Wednesday, February 7, 2007

Realcomp gets political

Realcomp recently issued a "Call to Action" on its website in connection with its public website policies that are under scrutiny by the Federal Trade Commission. An administrative complaint was filed by the agency last year against Realcomp challenging these rules, and the matter is set to go to trial this summer. As you may know, I wrote several posts about this case in December 2006.

The FTC, an independent agency charged with safeguarding competition and protecting consumers from unfair trade practices, maintains a docket of the case on its website. Notably, Realcomp is the only MLS that has refused to comply with the FTC's directives on this subject after the FTC filed a complaint, and is one of only two MLSs nationwide that have been named in administrative complaints by the FTC in connection with such policies. Meanwhile half a dozen other MLSs have already reached relatively timely settlements with the agency with respect to similar rules.

In its "Call to Action", Realcomp is looking for support in defending its rules that prohibit the transmission of exclusive agency listings to public websites. Exclusive agency listings are typically employed by innovative, non-traditional real estate brokers who desire to offer new choices and lower costs to consumers. Realcomp is encouraging its subscribers to contact the FTC and Michigan's U.S. Senate delegation to register their opinions, this while an adjudicative action is pending before an FTC administrative law judge.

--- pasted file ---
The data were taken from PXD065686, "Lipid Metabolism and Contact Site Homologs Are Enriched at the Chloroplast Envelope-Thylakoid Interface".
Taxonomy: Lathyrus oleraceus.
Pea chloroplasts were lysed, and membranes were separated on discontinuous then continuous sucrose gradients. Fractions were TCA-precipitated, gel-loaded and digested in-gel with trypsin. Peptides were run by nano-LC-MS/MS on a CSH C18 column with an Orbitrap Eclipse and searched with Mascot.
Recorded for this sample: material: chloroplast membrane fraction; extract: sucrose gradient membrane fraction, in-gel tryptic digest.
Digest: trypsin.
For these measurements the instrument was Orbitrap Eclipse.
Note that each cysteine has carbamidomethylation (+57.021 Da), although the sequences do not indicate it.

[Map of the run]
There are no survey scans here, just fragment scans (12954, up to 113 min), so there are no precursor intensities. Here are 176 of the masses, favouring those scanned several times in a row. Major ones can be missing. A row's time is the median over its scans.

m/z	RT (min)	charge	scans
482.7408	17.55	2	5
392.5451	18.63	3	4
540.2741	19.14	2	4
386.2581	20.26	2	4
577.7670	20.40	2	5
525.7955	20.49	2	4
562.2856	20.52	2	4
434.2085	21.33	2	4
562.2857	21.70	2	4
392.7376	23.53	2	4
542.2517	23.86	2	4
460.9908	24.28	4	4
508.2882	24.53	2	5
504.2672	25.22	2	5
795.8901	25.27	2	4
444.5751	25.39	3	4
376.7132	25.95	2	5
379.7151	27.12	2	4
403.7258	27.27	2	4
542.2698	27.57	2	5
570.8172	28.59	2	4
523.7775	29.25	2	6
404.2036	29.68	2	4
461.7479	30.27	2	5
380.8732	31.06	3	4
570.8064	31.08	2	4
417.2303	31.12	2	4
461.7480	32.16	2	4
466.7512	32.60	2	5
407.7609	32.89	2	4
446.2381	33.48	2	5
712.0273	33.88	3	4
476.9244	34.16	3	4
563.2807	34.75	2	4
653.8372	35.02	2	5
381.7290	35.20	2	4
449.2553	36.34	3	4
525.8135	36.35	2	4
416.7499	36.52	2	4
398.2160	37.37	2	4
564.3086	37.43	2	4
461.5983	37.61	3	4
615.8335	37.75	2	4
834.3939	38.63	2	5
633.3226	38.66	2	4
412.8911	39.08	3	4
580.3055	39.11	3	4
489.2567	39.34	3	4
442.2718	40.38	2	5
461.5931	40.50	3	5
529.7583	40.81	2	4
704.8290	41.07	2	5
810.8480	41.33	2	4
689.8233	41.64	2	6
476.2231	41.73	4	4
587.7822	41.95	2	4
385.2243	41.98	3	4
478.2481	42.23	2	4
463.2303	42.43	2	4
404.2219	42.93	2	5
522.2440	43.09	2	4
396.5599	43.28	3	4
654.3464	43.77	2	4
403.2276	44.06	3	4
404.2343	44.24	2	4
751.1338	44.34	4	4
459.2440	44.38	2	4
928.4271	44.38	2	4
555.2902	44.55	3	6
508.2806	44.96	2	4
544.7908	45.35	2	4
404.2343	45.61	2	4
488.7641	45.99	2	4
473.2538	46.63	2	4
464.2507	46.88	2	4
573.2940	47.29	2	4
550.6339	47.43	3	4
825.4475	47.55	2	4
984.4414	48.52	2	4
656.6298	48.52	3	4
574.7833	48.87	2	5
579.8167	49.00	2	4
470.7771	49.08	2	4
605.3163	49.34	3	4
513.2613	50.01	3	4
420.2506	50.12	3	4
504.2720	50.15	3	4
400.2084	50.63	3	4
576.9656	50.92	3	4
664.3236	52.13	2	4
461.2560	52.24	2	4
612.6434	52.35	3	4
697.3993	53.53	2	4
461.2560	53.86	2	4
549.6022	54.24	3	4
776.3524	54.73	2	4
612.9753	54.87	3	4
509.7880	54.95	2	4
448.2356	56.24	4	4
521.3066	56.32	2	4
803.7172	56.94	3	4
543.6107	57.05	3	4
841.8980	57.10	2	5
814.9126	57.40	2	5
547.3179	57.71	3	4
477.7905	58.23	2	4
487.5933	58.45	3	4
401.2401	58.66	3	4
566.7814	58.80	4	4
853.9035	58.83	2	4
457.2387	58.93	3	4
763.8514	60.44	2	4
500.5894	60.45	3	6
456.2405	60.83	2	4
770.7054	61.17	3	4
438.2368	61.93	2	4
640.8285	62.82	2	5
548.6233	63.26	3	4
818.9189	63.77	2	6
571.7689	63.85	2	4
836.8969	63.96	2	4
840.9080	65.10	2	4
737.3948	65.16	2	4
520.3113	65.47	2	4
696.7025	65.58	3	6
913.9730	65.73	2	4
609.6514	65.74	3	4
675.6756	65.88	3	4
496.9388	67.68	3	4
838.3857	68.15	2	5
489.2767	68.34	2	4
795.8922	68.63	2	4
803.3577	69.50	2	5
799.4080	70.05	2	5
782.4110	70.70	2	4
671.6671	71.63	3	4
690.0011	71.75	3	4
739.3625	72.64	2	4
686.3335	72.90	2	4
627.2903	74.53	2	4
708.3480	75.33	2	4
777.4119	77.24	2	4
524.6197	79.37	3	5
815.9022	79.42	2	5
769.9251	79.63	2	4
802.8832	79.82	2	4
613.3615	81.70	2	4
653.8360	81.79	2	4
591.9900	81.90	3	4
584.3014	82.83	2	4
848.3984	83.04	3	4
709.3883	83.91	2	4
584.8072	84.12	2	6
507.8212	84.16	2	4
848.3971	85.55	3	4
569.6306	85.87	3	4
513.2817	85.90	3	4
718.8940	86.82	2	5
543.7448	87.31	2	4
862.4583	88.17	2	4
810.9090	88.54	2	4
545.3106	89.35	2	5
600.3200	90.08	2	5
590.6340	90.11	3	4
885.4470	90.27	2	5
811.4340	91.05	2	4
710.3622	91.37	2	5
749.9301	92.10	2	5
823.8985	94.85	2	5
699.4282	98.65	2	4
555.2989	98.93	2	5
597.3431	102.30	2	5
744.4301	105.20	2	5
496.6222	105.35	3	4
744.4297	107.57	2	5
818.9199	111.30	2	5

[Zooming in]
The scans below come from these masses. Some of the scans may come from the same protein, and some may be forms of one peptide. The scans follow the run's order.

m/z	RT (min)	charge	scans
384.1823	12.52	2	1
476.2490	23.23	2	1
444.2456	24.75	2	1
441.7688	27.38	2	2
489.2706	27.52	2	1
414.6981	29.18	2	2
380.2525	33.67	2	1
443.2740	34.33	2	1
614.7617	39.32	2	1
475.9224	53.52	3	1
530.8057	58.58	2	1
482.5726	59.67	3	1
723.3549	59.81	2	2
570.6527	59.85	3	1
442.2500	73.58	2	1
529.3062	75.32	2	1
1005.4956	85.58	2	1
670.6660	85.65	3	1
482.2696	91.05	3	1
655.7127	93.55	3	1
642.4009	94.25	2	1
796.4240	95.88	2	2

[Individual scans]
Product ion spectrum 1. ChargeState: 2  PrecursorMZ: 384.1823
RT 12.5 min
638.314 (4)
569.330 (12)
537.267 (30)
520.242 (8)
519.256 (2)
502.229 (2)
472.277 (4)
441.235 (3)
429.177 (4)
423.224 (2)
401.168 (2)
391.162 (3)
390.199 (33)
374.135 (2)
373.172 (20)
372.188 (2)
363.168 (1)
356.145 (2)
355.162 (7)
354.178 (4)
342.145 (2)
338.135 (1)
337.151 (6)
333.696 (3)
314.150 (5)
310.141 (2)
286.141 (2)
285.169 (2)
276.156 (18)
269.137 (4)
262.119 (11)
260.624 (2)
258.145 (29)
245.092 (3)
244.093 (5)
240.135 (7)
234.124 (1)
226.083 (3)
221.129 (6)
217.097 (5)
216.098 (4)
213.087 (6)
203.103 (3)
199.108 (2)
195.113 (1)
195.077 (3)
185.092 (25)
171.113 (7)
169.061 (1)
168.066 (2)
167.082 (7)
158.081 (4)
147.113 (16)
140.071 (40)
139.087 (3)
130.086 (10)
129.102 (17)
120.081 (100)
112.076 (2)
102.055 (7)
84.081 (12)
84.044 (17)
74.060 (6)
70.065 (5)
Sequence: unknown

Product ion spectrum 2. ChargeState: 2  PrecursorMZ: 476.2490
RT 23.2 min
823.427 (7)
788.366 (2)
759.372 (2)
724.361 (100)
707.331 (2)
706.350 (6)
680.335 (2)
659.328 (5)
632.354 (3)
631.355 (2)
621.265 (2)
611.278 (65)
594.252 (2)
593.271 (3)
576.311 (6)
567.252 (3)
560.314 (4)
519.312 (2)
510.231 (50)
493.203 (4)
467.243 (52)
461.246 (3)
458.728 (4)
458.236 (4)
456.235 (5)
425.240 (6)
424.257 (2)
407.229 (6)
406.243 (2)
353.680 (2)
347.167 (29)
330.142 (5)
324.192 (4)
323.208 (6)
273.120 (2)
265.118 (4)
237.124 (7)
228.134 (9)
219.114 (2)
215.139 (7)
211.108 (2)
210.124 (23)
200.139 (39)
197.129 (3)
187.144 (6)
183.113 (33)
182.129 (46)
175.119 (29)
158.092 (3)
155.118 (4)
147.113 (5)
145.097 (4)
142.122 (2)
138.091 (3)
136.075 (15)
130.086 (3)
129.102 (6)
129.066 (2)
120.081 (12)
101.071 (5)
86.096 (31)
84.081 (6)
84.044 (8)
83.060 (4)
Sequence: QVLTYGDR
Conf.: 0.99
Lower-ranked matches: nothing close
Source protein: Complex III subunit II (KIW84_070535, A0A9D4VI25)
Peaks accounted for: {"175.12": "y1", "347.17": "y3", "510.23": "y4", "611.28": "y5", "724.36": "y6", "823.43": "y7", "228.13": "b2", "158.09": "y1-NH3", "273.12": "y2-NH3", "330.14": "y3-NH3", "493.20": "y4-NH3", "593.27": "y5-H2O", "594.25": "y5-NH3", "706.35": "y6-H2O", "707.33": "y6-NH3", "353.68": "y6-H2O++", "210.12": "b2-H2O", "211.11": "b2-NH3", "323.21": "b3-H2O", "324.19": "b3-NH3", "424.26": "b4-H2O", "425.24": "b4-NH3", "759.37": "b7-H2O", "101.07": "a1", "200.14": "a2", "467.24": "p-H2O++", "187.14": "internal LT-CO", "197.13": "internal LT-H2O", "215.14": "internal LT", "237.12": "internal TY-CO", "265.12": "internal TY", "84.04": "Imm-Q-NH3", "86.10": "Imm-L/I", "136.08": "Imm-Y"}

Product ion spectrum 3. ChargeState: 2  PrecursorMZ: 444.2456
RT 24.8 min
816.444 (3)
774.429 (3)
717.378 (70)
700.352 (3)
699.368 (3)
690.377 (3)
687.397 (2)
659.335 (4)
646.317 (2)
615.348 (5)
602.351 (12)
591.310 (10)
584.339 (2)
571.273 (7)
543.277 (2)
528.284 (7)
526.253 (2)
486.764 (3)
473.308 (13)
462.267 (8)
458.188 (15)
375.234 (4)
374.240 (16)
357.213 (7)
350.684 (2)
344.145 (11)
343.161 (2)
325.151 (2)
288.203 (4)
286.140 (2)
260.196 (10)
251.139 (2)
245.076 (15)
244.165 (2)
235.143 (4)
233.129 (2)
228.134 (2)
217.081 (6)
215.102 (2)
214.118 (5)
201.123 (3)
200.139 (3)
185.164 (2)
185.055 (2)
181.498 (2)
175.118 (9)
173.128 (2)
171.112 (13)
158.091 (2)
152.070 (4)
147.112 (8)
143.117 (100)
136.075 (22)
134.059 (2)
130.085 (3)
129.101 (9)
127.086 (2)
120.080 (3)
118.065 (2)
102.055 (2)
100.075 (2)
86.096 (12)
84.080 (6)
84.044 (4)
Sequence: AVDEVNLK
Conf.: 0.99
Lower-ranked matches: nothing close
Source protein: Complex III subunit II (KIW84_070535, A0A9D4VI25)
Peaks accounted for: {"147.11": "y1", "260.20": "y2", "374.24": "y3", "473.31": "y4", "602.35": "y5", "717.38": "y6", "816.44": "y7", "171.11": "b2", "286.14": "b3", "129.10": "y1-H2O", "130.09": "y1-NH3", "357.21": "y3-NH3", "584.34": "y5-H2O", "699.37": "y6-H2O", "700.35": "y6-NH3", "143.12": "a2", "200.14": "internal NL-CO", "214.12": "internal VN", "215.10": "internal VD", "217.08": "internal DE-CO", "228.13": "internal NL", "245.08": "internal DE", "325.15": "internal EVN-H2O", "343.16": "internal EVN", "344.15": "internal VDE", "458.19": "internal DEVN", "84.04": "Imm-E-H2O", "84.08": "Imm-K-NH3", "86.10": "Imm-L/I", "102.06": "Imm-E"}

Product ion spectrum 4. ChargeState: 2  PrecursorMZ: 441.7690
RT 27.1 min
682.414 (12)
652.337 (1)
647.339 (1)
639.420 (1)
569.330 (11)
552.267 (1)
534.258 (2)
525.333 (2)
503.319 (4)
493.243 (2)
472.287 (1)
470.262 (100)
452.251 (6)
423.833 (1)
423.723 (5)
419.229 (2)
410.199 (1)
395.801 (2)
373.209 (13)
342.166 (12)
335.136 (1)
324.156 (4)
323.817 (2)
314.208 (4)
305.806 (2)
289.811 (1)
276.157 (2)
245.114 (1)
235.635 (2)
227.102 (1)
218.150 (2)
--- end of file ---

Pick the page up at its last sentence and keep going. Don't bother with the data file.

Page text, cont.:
Realcomp claims that "to [its] knowledge, the FTC has received only a few complaints against Realcomp regarding this specific policy." It also suggests that the FTC's enforcement action would force brokers to work for no compensation, and penalize them for being in such great demand. In its defense of its rule, which bars exclusive agency listings from being transmitted to public websites like, Realcomp states that use of "should be reserved specifically for the purpose of marketing properties represented by REALTORS®." This statement does not seem to hold water, given that Realcomp, per its challenged rules, has presumably been barring the exclusive agency listings of such brokers from being transmitted to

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